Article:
Browsers are a really nice target for attackers of all stripes and skill levels. But, unless you’re a savant or have just landed here from the future, you may want to take a pass on going after Google Chrome, judging by the insane level of effort and skill that an anonymous security researcher had to deploy in order to compromise Chrome during the company’s Pwnium contest in March.
The researcher who received one of two $60,000 rewards handed out by Google for full sandbox escapes and compromises of Chrome during the contest used the alias Pinkie Pie. At the time that his accomplishment was announced during the CanSecWest conference in March, Google officials did not specify exactly how the researcher had been able to break Chrome’s many layers of security, but just said that he had used multiple bugs to do it.
Now, Google security researchers have revealed the method and techniques that Pinkie Pie used, and if anything, the whole story is even more impressive than observers had thought at the time of the contest. Pinkie Pie used a total of six vulnerabilities in various components of Chrome, chaining them together in a long sequence that eventually enabled him to break out of the Chrome sandbox and completely compromise the browser.
The first part of this long process was exploiting a bug in the way that Chrome uses pre-rendering to handle Native Client content on Web pages.
“Prerendering is a performance optimization that lets a site provide hints for Chrome to fetch and render a page before the user navigates to it, making page loads seem instantaneous. To avoid sound and other nuisances from preloaded pages, the prerenderer blocks plug-ins from running until the user chooses to navigate to the page. Pinkie discovered that navigating to a pre-rendered page would inadvertently run all plug-ins—even Native Client plug-ins, which are otherwise permitted only for installed extensions and apps,” Google’s Jorge Lucangeli Obes and Justin Schuh said in an analysis of the attack.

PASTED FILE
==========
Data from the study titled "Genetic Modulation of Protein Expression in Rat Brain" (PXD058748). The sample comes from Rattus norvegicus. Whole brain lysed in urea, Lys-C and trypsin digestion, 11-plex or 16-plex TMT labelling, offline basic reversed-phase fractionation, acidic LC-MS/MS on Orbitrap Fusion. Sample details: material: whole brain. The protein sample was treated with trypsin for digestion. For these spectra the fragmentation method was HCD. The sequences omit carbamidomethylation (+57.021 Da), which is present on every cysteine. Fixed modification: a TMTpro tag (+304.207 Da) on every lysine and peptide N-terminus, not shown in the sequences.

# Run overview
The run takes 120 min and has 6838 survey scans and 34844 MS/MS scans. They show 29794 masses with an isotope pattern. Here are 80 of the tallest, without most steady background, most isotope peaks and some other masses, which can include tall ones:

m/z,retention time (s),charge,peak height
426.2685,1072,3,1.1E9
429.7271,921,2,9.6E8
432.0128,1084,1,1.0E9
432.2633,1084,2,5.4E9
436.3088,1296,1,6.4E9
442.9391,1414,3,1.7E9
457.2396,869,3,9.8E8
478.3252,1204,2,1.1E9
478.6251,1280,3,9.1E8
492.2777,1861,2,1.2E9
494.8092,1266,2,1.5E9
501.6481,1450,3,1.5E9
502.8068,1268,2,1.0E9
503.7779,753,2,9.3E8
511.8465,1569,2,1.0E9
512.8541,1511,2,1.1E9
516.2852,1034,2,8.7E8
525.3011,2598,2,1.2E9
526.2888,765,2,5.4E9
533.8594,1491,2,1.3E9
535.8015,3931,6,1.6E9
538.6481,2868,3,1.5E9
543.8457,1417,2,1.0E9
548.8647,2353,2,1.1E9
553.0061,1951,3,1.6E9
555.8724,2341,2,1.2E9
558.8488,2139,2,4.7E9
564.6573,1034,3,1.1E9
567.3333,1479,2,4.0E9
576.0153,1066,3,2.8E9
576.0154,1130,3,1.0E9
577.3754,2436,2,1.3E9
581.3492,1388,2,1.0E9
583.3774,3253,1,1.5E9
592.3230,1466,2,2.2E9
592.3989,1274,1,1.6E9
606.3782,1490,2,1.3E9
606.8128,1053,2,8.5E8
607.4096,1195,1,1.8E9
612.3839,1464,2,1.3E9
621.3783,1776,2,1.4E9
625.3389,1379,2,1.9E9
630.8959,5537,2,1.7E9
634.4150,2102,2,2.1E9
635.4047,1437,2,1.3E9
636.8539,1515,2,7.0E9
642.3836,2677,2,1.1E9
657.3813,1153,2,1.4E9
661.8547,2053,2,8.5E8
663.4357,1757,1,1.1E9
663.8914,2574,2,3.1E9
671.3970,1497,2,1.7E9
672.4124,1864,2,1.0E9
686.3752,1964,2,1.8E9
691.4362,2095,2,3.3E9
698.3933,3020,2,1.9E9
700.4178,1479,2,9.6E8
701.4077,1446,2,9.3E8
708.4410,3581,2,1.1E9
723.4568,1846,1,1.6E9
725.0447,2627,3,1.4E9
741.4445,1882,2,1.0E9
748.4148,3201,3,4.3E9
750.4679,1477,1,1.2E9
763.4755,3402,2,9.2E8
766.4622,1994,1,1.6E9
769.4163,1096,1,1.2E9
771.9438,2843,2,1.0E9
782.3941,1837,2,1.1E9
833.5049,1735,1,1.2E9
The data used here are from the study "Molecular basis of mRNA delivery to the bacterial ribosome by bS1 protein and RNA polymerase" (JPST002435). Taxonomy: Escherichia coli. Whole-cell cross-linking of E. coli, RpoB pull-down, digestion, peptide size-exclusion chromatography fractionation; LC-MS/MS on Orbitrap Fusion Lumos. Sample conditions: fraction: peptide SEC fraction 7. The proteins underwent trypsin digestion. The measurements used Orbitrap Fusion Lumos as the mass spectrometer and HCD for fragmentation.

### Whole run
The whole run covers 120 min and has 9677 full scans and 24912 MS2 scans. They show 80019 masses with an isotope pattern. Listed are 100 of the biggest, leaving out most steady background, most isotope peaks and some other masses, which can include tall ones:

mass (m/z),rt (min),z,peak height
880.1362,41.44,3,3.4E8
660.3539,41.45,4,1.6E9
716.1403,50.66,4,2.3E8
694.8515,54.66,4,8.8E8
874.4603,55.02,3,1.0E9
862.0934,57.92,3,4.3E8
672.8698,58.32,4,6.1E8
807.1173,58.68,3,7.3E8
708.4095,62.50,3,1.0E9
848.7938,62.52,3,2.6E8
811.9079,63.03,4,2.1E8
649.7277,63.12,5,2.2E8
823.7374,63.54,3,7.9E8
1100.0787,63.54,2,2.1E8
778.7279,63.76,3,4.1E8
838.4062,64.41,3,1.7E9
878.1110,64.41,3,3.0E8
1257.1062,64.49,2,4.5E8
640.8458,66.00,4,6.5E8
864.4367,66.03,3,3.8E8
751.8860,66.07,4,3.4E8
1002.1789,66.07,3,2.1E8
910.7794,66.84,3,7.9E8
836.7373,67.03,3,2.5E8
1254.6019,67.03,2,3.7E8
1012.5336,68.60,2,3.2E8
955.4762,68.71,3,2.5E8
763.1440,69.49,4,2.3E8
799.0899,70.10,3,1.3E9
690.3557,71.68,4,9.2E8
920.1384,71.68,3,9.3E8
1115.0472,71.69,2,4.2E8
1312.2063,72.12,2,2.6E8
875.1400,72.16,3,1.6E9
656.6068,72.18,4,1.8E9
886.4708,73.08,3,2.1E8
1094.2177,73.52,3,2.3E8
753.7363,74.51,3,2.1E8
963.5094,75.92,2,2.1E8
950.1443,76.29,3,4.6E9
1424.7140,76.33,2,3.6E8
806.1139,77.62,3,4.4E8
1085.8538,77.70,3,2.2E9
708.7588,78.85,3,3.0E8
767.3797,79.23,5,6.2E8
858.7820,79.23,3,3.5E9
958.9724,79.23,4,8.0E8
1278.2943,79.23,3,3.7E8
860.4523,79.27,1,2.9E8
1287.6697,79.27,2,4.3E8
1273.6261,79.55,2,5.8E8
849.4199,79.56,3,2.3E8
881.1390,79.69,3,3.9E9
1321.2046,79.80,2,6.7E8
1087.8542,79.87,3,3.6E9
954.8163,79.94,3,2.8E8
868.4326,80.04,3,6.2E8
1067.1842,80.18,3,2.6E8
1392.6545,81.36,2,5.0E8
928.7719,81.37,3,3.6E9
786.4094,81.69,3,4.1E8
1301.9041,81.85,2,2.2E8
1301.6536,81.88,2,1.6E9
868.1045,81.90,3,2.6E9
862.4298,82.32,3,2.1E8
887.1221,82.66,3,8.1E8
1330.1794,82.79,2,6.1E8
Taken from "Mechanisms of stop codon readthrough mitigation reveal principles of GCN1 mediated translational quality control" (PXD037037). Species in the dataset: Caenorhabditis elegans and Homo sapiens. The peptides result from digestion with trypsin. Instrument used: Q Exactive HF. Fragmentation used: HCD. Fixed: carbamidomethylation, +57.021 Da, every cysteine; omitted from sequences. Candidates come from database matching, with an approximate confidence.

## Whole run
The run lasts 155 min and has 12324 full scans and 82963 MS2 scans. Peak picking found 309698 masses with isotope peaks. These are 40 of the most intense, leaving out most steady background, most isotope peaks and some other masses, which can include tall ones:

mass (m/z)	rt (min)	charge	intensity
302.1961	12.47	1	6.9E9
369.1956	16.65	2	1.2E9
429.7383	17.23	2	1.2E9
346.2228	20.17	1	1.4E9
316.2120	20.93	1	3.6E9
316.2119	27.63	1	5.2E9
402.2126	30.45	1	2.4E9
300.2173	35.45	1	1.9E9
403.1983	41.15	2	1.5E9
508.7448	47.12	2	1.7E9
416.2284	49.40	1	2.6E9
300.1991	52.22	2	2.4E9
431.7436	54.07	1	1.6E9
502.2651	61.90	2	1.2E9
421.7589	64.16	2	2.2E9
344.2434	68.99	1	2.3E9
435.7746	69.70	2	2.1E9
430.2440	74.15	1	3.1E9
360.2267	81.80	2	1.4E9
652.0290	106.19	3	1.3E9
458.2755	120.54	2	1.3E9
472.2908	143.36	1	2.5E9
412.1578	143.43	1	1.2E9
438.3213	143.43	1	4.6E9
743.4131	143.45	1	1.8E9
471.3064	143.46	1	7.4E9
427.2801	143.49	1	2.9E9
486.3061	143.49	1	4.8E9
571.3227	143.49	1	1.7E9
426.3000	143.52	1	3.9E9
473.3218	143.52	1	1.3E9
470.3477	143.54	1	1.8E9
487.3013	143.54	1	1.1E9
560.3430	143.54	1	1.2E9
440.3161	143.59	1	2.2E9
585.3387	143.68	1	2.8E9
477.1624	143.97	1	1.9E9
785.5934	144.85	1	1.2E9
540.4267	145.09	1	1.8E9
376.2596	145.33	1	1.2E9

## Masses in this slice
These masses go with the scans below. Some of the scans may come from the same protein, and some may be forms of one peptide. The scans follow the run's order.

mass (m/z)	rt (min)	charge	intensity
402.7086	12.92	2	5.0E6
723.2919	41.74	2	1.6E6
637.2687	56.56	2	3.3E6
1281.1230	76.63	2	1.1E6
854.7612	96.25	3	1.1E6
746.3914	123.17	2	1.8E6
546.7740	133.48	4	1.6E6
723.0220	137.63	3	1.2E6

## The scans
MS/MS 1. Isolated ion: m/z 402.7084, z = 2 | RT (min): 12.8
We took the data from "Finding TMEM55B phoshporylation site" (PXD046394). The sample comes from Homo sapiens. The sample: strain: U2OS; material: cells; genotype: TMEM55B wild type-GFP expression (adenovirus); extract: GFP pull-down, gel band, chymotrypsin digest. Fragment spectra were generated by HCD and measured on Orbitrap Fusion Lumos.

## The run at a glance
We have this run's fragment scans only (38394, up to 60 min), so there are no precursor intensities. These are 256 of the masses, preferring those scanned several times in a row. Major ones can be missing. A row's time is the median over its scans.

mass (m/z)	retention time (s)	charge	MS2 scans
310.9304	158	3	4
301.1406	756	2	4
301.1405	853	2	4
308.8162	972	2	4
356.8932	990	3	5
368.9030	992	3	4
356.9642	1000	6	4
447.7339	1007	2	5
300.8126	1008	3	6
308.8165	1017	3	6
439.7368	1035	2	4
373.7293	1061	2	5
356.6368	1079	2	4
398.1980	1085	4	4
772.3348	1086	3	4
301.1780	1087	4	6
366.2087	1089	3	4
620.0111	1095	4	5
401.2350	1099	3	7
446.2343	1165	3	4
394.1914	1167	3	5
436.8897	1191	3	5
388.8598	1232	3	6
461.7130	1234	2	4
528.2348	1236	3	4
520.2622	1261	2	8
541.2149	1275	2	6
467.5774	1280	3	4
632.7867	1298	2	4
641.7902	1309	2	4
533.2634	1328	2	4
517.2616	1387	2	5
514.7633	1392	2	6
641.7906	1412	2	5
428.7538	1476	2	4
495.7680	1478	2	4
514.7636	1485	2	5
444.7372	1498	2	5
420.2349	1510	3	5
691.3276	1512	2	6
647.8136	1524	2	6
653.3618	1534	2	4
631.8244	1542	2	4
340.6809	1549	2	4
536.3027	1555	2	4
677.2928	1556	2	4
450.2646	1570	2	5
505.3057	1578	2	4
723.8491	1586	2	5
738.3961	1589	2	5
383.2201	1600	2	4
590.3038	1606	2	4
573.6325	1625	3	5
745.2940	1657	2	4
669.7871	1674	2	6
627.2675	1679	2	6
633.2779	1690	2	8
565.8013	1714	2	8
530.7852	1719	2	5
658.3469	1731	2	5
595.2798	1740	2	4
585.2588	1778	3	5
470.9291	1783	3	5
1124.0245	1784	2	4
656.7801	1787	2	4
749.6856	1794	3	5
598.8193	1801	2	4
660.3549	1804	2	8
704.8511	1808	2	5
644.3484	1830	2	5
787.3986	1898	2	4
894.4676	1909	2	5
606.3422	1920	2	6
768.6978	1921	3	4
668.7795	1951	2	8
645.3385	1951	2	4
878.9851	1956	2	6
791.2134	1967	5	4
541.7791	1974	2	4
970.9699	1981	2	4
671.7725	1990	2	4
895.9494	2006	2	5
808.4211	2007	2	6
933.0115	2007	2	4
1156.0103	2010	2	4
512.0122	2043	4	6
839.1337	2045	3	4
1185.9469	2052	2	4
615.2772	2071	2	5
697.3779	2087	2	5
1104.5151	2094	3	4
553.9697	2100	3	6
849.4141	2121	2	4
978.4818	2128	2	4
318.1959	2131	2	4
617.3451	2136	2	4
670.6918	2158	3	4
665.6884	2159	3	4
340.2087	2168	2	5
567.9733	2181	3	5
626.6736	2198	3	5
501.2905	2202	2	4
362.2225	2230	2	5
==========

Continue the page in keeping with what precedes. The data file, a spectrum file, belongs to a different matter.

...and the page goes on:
“Of course, getting a Native Client plug-in to execute doesn’t buy much, because the Native Client process’ sandbox is even more restrictive than Chrome’s sandbox for HTML content. What Native Client does provide, however, is a low-level interface to theGPU command buffers, which are used to communicate accelerated graphics operations to the GPU process. This allowed Pinkie to craft a special command buffer to exploit the following integer underflow bug (117656) in the GPU command decoding.”
Once he had control of the GPU process, Pinkie Pie needed to find a target for his overwrite. He need the target to be something that was worth his effort to modify, so he went after the GPU buckets.
“For this, he used the GPU buckets, which are another IPC primitive exposed from the GPU process to the Native Client process. The buckets are implemented as a tree structure, with the first eight bytes containing pointers to other nodes in the tree. By overwriting the first eight bytes of a bucket, Pinkie was able to point it to a fake tree structure he created in one of his transfer buffers. Using that fake tree, Pinkie could read and write arbitrary addresses in the GPU process. Combined with some predictable addresses in Windows, this allowed him to build a ROP chain and execute arbitrary code inside the GPU process,” the Google analysis said.
“The GPU process is still sandboxed well below a normal user, but it’s not as strongly sandboxed as the Native Client process or the HTML renderer. It has some rights, such as the ability to enumerate and connect to the named pipes used by Chrome’s IPC layer. Normally this wouldn’t be an issue, but Pinkie found that there’s a brief window after Chrome spawns a new renderer where the GPU process could see the renderer’s IPC channel and connect to it first, allowing the GPU process to impersonate the renderer (bug 117627).”
From there, Pinkie was able to find another bug in one of Chrome’s renderers that gave him the ability to access a privileged renderer through an unprivileged one, something that should not have been possible. He used that flaw to gain access to the extension manager inside the browser, and then impersonate that process. Then came the hard part: breaking out of the Chrome sandbox.
“Once he was impersonating the extensions manager, Pinkie used two more bugs to finally break out of the sandbox. The first bug (117715) allowed him to specify a load path for an extension from the extension manager’s renderer, something only the browser should be allowed to do. The second bug (117736) was a failure to prompt for confirmation prior to installing an unpacked NPAPI plug-in extension. With these two bugs Pinkie was able to install and run his own NPAPI plug-in that executed outside the sandbox at full user privilege,” Google said.